Continued from another thread:
My nervousness aside, the kind of liberalism that one sees displayed in Orthodox circles usually pails in comparison to that seen outside. Still, I do agree that although New Skete has made some interesting strides in liturgical scholarship that some weird things have happened there.
I still think it's funny that some people refer to a "modernist" trend in Orthodoxy, when really, there is nothing in Orthodoxy that closely resembles a modernist trend in the Roman Catholic sense of the word.
I think one of the main reasons why more liberal movements aren't as widespread in Orthodoxy is the history of the societies in which various Churches found themselves. Because of how the industrialization of France occurred, the emergence of a leftist clerical movement (aka worker priests) was bound to happen. The political situation in Latin America had the same impact on the development of liberation theology. In US Catholicism the dominant role of working class immigrants meant that things like social justice would become a high priority. In short, what a society values so does its church value. Russia as the most developed Orthodox land at the turn of the 20th century was still an agrarian economy with minimal industrialization. Still, liberal movements did exist in figures such as Fr. Gapon
. Had the Russian Church not been forced into a time capsule in 1917, these movements really could have evolved into something larger (as it was the planned All-Russian Sobor' had things like switching to Russian as a liturgical language on the agenda).
I don't see this as bad liberalism. The society in which the Gospel first flourished was radically different that today's society. I don't see why it is wrong at least to discuss whether issues that exist today that didn't then (workers' rights, social justice etc.) also have some relevance to Christianity. As for the Paris School, I had in mind the broader Russian community in Paris. Especially Mother Maria Skobtsova. The living legacy of which is in some sense The Orthodox Peace Fellowship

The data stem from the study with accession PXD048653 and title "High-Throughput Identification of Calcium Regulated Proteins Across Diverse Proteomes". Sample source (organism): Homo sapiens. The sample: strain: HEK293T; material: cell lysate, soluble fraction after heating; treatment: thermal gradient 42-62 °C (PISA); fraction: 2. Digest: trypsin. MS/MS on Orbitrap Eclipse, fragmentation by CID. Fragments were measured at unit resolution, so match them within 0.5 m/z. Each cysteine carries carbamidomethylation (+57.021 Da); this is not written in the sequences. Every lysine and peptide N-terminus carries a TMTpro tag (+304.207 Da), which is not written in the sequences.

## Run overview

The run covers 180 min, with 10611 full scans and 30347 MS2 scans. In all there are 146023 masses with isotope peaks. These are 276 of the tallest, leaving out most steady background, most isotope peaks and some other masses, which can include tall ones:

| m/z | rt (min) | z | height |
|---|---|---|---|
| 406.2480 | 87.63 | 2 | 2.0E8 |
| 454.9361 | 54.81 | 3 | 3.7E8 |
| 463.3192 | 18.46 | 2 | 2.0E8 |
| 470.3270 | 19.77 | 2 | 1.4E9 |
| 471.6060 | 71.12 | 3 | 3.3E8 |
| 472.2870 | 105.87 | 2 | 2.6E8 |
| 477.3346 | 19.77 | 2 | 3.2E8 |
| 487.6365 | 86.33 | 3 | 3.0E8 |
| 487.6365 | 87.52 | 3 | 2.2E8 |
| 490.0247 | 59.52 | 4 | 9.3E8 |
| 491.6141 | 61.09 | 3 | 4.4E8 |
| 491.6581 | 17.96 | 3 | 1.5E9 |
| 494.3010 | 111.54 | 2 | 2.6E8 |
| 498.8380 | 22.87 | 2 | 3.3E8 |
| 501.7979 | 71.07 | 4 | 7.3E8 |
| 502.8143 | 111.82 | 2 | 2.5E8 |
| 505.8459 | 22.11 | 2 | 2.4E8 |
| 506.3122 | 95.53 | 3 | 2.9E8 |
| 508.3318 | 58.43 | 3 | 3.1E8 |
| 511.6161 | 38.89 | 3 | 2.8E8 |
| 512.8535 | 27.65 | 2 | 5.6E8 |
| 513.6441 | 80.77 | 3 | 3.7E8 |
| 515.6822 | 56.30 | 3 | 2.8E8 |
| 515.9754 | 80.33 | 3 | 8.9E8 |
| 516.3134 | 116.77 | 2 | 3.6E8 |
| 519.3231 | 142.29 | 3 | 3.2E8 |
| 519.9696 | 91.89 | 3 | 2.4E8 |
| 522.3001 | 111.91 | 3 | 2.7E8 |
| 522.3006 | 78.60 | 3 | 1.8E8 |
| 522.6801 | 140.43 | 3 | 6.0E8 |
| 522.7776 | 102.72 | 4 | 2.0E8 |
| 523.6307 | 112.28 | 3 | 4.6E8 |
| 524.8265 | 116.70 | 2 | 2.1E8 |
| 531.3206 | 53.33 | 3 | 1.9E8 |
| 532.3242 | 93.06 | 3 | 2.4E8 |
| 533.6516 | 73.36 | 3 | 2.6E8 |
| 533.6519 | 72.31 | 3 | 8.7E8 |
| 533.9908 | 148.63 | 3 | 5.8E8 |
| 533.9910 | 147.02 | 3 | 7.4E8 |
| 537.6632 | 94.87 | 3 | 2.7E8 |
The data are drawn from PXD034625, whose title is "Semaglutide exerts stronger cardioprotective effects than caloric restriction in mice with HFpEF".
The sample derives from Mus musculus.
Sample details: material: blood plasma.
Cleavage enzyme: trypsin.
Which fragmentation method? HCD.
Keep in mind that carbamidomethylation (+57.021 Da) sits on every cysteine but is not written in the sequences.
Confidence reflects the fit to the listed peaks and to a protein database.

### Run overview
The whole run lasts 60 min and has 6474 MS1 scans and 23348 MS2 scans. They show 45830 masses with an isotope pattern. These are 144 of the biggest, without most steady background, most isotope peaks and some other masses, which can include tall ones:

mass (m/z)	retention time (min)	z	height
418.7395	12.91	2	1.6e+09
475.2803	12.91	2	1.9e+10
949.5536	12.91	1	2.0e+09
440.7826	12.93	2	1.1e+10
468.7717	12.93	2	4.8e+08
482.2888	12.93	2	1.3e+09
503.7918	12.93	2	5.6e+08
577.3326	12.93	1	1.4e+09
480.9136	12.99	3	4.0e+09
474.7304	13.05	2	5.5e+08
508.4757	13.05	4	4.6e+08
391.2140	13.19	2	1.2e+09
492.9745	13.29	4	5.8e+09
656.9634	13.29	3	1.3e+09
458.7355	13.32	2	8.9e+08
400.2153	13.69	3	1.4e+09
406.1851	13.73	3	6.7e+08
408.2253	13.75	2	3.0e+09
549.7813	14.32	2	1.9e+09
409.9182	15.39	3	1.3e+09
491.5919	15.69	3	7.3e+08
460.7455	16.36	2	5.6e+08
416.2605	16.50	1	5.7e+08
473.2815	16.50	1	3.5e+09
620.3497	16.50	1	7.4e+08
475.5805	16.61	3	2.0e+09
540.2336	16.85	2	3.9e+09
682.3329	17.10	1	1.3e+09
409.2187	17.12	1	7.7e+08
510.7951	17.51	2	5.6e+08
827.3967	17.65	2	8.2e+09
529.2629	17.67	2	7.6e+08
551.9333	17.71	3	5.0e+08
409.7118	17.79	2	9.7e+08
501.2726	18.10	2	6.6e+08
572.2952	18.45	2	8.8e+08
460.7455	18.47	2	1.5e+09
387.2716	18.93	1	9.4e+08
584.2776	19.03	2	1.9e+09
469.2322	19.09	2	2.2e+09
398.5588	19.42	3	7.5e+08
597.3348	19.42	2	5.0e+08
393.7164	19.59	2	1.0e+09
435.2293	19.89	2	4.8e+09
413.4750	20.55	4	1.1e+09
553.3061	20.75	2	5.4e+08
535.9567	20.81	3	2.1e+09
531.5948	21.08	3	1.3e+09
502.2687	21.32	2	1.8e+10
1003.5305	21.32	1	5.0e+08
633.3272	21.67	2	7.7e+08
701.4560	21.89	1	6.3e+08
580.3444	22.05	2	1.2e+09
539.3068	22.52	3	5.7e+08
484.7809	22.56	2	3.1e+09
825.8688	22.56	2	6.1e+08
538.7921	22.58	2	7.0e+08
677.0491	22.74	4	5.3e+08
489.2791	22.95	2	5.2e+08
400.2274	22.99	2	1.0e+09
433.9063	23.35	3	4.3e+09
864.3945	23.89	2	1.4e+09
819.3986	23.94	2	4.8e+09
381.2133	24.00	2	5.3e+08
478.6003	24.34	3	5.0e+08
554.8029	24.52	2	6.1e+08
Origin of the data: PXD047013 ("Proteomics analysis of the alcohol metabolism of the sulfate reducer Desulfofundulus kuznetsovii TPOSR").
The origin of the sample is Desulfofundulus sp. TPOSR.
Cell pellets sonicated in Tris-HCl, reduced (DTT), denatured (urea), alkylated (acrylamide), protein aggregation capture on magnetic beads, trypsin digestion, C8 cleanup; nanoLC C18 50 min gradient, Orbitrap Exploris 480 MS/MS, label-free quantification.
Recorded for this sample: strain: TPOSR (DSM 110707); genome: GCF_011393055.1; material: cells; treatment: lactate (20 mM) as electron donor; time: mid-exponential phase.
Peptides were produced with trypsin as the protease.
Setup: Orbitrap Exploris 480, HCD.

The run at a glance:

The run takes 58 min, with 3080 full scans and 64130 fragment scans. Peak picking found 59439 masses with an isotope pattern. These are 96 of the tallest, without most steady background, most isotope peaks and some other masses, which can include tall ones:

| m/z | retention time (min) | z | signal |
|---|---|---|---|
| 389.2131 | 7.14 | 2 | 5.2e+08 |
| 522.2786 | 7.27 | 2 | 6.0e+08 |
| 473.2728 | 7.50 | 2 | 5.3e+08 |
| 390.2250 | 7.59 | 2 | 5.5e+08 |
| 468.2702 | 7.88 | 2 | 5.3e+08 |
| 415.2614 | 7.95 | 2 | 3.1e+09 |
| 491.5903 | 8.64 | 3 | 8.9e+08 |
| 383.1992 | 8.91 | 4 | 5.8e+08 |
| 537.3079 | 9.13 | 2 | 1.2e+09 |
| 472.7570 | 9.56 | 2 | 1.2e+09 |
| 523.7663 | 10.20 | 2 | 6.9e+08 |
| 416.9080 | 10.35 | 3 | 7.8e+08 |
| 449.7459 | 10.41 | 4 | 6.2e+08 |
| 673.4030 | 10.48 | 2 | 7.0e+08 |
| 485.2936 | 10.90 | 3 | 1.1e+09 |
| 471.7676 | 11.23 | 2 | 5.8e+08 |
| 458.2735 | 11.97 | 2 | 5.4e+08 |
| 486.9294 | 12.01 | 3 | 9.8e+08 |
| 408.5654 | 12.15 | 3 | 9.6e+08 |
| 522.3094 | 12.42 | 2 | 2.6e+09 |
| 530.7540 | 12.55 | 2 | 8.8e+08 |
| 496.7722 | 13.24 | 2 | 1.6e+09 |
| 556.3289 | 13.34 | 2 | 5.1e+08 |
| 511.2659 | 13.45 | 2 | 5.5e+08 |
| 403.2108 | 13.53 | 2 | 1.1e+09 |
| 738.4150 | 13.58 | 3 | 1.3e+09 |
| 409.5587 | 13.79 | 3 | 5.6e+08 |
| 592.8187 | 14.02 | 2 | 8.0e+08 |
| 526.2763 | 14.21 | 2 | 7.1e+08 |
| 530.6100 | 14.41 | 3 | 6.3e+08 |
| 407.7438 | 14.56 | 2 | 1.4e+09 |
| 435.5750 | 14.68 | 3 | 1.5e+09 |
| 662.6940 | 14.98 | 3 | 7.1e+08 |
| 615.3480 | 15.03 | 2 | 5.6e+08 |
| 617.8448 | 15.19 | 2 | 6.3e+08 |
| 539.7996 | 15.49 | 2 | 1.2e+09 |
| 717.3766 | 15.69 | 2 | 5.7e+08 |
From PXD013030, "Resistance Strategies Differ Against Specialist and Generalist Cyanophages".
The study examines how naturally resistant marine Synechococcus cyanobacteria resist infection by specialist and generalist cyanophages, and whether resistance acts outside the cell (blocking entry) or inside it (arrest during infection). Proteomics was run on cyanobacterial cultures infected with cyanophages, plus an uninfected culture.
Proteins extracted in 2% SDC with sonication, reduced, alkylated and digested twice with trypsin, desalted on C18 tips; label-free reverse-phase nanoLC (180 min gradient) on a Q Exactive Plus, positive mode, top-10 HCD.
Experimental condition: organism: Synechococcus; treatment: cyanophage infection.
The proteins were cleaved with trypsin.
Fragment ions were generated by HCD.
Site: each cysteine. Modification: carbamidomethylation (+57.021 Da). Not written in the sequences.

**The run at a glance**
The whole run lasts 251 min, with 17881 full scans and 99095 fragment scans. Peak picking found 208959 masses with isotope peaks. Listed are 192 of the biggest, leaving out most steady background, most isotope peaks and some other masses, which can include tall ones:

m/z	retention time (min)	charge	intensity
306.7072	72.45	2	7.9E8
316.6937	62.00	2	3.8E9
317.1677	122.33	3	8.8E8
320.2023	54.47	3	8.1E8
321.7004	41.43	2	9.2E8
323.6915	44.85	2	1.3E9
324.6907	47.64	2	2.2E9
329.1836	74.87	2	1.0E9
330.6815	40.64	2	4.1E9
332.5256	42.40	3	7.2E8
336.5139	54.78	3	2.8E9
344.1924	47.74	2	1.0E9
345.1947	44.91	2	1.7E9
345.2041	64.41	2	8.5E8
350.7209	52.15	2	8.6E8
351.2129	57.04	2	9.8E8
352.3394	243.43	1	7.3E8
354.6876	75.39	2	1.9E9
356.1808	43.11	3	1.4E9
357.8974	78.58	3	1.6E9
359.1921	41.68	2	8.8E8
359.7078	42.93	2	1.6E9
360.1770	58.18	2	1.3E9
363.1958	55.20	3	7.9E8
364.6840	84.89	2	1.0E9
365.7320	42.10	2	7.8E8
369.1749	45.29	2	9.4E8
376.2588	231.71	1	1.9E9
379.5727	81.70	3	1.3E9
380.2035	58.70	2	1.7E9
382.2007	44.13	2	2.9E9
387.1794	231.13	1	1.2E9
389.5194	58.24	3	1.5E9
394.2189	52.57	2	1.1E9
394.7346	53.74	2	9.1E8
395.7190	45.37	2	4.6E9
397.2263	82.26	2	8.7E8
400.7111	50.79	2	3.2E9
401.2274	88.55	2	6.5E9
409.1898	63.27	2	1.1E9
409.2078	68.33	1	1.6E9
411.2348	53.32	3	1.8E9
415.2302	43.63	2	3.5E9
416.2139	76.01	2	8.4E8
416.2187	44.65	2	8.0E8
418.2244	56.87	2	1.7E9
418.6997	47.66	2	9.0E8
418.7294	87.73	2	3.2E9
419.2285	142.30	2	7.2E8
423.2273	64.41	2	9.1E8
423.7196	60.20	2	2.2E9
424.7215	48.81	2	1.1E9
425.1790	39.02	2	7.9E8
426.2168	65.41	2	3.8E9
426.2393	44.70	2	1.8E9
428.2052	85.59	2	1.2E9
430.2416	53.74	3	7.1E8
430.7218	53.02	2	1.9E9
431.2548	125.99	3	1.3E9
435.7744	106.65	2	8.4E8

. So the philosophical and theological underpinnings for liberalism do indeed exist in respected Orthodox circles.
Even in more pragmatic issues, a liberalizing tendency can be found. Simply look at how things changed from one edition of Ware's The Orthodox Church
to the next (especially ecumenism and birth control). Hence, it is both naive and unhealthfully smug to insist the Orthodoxy is somehow removed from the social and political climate of the societies in which it finds itself.
I also think that there are plenty of cases of "bad" liberalism that either banal or just plain goofy. To me it seems that the New Skete crowd falls in this category. There was also a GOA priest who tried to get an Orthodox Charismatic group going. IIRC, he was never condemned officially by the GOA. While the trickle of converts is slowly the process for the time being, I won't be too surprised when the more shocking Novus Ordo style liturgical aberrations start showing up.